5 ways to be a more sustainable traveller

A guide to reducing your impact on the planet, supporting local economies, protecting wildlife AND having a lot of fun whilst you’re at it.

2017 has been designated the ‘International Year of Sustainable Tourism Development’ by the United Nations; an opportunity to raise global awareness about how responsible tourism can act as a driver of positive change. Making a change is simple. It relies on us, the consumer, employing the three pillars of sustainable tourism:

  1. Engaging in environmentally friendly practices (reduce, reuse, recycle)
  2.  Protecting cultural and natural heritage (protecting endangered species and architecture)
  3. Providing real social and economic benefits for local communities

But what does this look in practice? Here are 5 ways you can ease your impact when travelling:

 

train

Take the train

Road trips are back (did they ever go away?!) but in a new way. Extend your slow lifestyle to ‘slow travel; and kick back on a train. Not only does travelling by train dramatically decrease your carbon footprint, it also affords you the time and luxury of really getting to know a place and it’s culture. Some of the best locations for train travel are India, Southeast Asia, China and Japan.

 

glass water bottle

 

 

 

Say no to plastic

The Great Pacific Garbage Patch, a swirling mass of human trash stretching across thousands of miles of the ocean,  is not somewhere on any of our ‘must visit’ travel lists. This not so must see sight is made up of thousands of single-use plastic bottles and bags that will take hundreds of years, if ever, to degrade—all the while wreaking havoc on marine ecosystems.

Be a part of the solution not the problem by opting for locally purified water in recyclable glass bottles and carrying tote bags in your luggage that you can use while in local street markets and shops. Not only will this cut back on plastic waste, it will also reduce your carbon footprint–petroleum-based ingredients are a staple in manufacturing plastic bottles and bags.

 

 

 

 

 

 

Give Work, Not Aid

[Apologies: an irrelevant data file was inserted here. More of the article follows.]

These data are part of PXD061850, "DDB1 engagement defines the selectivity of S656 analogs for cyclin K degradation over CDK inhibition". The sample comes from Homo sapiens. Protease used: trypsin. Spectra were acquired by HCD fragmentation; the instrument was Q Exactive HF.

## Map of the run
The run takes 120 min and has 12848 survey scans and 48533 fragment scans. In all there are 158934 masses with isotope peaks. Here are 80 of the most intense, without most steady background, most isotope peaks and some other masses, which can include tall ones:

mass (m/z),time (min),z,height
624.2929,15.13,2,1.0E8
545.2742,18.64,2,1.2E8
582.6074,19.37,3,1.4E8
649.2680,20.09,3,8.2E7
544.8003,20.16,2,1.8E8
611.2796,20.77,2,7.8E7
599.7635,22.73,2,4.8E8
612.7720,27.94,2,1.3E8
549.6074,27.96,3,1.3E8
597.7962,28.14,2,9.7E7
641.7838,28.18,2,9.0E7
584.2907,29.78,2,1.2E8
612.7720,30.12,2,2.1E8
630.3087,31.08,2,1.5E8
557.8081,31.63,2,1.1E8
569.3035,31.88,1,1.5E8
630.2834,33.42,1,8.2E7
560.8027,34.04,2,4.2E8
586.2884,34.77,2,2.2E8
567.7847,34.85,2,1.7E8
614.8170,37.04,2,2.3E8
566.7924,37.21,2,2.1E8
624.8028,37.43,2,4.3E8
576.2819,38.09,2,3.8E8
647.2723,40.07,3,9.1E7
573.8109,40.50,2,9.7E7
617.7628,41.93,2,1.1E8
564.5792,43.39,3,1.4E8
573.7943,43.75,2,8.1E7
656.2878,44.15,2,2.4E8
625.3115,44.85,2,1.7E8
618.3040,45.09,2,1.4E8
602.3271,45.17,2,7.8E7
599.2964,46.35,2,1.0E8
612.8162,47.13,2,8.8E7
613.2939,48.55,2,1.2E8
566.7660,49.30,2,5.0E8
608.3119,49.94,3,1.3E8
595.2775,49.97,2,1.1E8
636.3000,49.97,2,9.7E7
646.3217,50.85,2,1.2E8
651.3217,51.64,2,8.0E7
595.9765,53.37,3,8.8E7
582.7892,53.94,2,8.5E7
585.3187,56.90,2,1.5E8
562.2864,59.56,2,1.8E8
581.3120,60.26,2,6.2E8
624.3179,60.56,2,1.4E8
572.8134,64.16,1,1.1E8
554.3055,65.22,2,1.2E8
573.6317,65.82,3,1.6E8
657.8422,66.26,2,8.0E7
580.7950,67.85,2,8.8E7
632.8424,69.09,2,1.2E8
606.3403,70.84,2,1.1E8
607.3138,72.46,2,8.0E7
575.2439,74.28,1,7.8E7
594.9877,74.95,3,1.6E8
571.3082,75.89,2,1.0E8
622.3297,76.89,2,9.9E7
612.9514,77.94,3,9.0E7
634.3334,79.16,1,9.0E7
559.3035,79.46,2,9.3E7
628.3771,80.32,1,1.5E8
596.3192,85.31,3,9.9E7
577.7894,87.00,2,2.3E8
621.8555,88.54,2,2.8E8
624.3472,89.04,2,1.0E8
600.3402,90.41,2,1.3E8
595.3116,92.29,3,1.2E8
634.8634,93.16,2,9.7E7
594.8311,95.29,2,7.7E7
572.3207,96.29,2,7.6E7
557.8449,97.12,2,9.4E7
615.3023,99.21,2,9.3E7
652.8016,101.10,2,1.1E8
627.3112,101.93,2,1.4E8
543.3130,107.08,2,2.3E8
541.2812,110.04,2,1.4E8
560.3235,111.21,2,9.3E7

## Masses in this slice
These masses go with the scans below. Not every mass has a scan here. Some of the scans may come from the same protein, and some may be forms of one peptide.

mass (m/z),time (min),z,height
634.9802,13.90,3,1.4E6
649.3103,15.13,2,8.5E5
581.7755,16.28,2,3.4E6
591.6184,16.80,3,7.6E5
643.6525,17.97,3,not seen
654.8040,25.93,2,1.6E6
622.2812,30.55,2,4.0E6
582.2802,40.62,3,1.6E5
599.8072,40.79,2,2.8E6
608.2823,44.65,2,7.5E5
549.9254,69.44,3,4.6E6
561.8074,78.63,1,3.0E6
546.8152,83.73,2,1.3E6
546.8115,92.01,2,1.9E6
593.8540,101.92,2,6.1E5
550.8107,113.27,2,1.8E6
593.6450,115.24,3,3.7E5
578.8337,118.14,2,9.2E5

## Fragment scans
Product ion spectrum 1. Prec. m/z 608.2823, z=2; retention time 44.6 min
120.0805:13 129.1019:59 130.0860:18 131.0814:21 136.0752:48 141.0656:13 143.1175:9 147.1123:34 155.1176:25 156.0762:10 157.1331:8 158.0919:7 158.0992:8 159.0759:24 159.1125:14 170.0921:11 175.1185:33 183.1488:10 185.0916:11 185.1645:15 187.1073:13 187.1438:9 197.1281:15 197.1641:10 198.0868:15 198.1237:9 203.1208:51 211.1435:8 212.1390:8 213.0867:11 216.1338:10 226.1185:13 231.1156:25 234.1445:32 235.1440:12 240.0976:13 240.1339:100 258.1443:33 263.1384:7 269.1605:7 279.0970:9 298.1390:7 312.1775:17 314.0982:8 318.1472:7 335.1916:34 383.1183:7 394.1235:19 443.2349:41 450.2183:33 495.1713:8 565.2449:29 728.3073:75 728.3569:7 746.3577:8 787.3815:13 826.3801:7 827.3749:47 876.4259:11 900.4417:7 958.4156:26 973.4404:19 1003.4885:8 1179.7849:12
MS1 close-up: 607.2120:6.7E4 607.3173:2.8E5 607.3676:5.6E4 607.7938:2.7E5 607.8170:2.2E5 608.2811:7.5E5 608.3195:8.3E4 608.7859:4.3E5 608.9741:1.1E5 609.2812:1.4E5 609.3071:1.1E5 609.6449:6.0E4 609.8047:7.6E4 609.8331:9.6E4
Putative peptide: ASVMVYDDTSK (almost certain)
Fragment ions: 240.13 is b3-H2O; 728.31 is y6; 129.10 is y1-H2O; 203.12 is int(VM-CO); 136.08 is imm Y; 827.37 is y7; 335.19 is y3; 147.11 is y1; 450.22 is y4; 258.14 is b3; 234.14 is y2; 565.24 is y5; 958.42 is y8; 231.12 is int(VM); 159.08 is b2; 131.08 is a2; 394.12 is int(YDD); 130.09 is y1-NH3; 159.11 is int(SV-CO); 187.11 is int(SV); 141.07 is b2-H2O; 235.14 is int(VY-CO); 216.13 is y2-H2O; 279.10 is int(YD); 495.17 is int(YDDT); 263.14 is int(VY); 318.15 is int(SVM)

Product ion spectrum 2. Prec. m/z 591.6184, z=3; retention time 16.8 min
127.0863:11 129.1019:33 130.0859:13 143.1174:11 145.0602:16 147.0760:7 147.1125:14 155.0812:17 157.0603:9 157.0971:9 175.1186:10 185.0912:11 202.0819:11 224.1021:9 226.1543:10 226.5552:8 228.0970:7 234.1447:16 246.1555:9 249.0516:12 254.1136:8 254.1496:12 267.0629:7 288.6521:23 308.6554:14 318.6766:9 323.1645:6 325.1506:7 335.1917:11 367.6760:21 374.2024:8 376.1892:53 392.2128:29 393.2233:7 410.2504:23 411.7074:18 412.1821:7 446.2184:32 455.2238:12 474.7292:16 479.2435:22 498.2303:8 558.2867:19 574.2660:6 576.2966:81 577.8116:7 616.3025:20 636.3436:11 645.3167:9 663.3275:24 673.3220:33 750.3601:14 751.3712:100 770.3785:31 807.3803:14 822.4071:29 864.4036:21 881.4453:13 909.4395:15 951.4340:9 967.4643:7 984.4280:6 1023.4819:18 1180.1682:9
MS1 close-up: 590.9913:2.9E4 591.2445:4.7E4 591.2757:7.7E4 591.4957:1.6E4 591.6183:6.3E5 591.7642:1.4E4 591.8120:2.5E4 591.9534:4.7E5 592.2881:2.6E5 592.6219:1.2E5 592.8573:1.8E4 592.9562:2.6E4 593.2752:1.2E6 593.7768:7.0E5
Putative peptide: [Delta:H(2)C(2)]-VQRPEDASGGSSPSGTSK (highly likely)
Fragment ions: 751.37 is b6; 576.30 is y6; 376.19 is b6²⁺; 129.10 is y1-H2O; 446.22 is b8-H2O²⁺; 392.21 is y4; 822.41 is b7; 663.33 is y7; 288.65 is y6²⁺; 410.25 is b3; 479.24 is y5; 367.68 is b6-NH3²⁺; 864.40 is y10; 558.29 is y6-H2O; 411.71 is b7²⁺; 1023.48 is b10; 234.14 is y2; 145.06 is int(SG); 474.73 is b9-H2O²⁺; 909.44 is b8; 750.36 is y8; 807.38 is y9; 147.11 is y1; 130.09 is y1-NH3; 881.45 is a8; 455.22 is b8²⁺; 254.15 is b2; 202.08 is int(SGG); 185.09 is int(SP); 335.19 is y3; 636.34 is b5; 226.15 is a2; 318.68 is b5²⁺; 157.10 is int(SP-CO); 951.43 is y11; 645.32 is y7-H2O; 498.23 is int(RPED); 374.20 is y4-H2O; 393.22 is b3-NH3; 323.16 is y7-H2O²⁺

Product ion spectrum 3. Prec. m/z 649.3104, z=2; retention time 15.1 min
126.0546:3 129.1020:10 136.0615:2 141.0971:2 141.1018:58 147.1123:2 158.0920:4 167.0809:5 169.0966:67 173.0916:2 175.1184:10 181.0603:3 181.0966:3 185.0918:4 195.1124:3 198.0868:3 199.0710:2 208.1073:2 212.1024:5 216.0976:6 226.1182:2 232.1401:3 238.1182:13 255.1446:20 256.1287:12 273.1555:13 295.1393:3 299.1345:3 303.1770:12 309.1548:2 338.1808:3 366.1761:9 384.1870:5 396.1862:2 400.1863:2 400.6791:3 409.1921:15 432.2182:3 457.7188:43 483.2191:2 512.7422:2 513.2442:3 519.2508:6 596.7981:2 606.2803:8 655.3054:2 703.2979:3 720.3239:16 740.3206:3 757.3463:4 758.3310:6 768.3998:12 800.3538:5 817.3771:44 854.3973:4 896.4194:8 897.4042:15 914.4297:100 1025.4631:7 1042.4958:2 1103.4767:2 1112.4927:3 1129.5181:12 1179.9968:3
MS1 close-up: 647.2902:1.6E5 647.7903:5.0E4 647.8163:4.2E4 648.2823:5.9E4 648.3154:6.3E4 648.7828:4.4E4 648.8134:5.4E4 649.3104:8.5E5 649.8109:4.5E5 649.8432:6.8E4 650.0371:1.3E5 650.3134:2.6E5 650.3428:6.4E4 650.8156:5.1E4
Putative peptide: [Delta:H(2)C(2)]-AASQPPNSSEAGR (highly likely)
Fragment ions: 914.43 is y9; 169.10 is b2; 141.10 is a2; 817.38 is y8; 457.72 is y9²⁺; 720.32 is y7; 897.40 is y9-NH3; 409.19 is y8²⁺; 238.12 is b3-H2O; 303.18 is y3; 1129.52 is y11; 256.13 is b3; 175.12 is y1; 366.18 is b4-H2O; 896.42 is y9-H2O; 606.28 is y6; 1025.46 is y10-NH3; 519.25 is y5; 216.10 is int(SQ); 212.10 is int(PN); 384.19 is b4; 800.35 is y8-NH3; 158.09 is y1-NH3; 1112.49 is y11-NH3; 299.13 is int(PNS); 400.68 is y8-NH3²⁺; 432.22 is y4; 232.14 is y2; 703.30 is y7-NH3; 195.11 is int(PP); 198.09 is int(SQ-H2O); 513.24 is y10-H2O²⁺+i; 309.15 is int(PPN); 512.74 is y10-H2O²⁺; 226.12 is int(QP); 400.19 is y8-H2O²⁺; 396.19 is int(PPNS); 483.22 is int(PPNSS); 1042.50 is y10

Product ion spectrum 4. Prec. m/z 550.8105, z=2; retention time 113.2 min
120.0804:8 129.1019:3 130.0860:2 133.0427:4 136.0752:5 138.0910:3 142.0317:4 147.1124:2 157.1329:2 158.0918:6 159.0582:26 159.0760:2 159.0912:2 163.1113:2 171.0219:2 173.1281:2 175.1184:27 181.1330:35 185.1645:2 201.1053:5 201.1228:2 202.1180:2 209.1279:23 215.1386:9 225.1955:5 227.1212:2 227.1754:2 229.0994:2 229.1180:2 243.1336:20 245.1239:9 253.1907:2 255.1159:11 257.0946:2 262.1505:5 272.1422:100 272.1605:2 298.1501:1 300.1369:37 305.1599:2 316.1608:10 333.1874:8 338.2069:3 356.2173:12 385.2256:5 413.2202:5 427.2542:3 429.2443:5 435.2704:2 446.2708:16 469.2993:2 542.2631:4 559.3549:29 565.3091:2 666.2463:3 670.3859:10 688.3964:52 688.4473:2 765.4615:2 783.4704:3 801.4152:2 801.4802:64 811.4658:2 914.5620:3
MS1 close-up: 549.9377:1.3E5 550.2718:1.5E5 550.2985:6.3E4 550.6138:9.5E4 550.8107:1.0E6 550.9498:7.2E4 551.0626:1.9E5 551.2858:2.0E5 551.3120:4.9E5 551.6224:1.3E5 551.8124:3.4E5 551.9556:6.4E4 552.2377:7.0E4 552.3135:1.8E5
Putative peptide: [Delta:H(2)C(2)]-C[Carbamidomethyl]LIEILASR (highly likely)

Many of us well-intentioned travellers bring sweets, used clothing, books, and pencils to hand out to children and villagers in developing nations. The reality is, despite trillions of dollars in Western aid, 2.8 billion people worldwide still struggle in abject poverty. Yet the world’s richest countries continue to send money—mostly to governments—targeting the symptoms, rather than the root causes of poverty. 

Want to end poverty for good? Support the real local economy when you’re travelling. Purchase wares and goods from local artisans, ensuring your contribution to the economy will have a direct and more positive impact.

For anyone interested in learning more about the theory behind give work not aid, check out ‘Give Work’ by Leila Janah.

 

Research your tour operators and accommodation

eco friendly hotel

When choosing accommodation, or deciding which tour operators to use it’s important to ask the right questions;

  • What are the company/accommodations environmentally friendly practices?
  •  How to their trips/accommodation help to protect and support local wildlife or cultural heritage?
  • Do they employ local guides and/or staff?

Flor + Cesta recommends Earth Changers for life changing places, people and experiences. Earth Changers’ is a UK based tour operator dedicated to community and conservation for sustainable development through tourism.

 

NEVER purchase wildlife products

There is a growing marketplace for trafficking rare and endangered wildlife products as souvenirs. Just say no. Find out more about this growing issue on National Geographic’s site.

 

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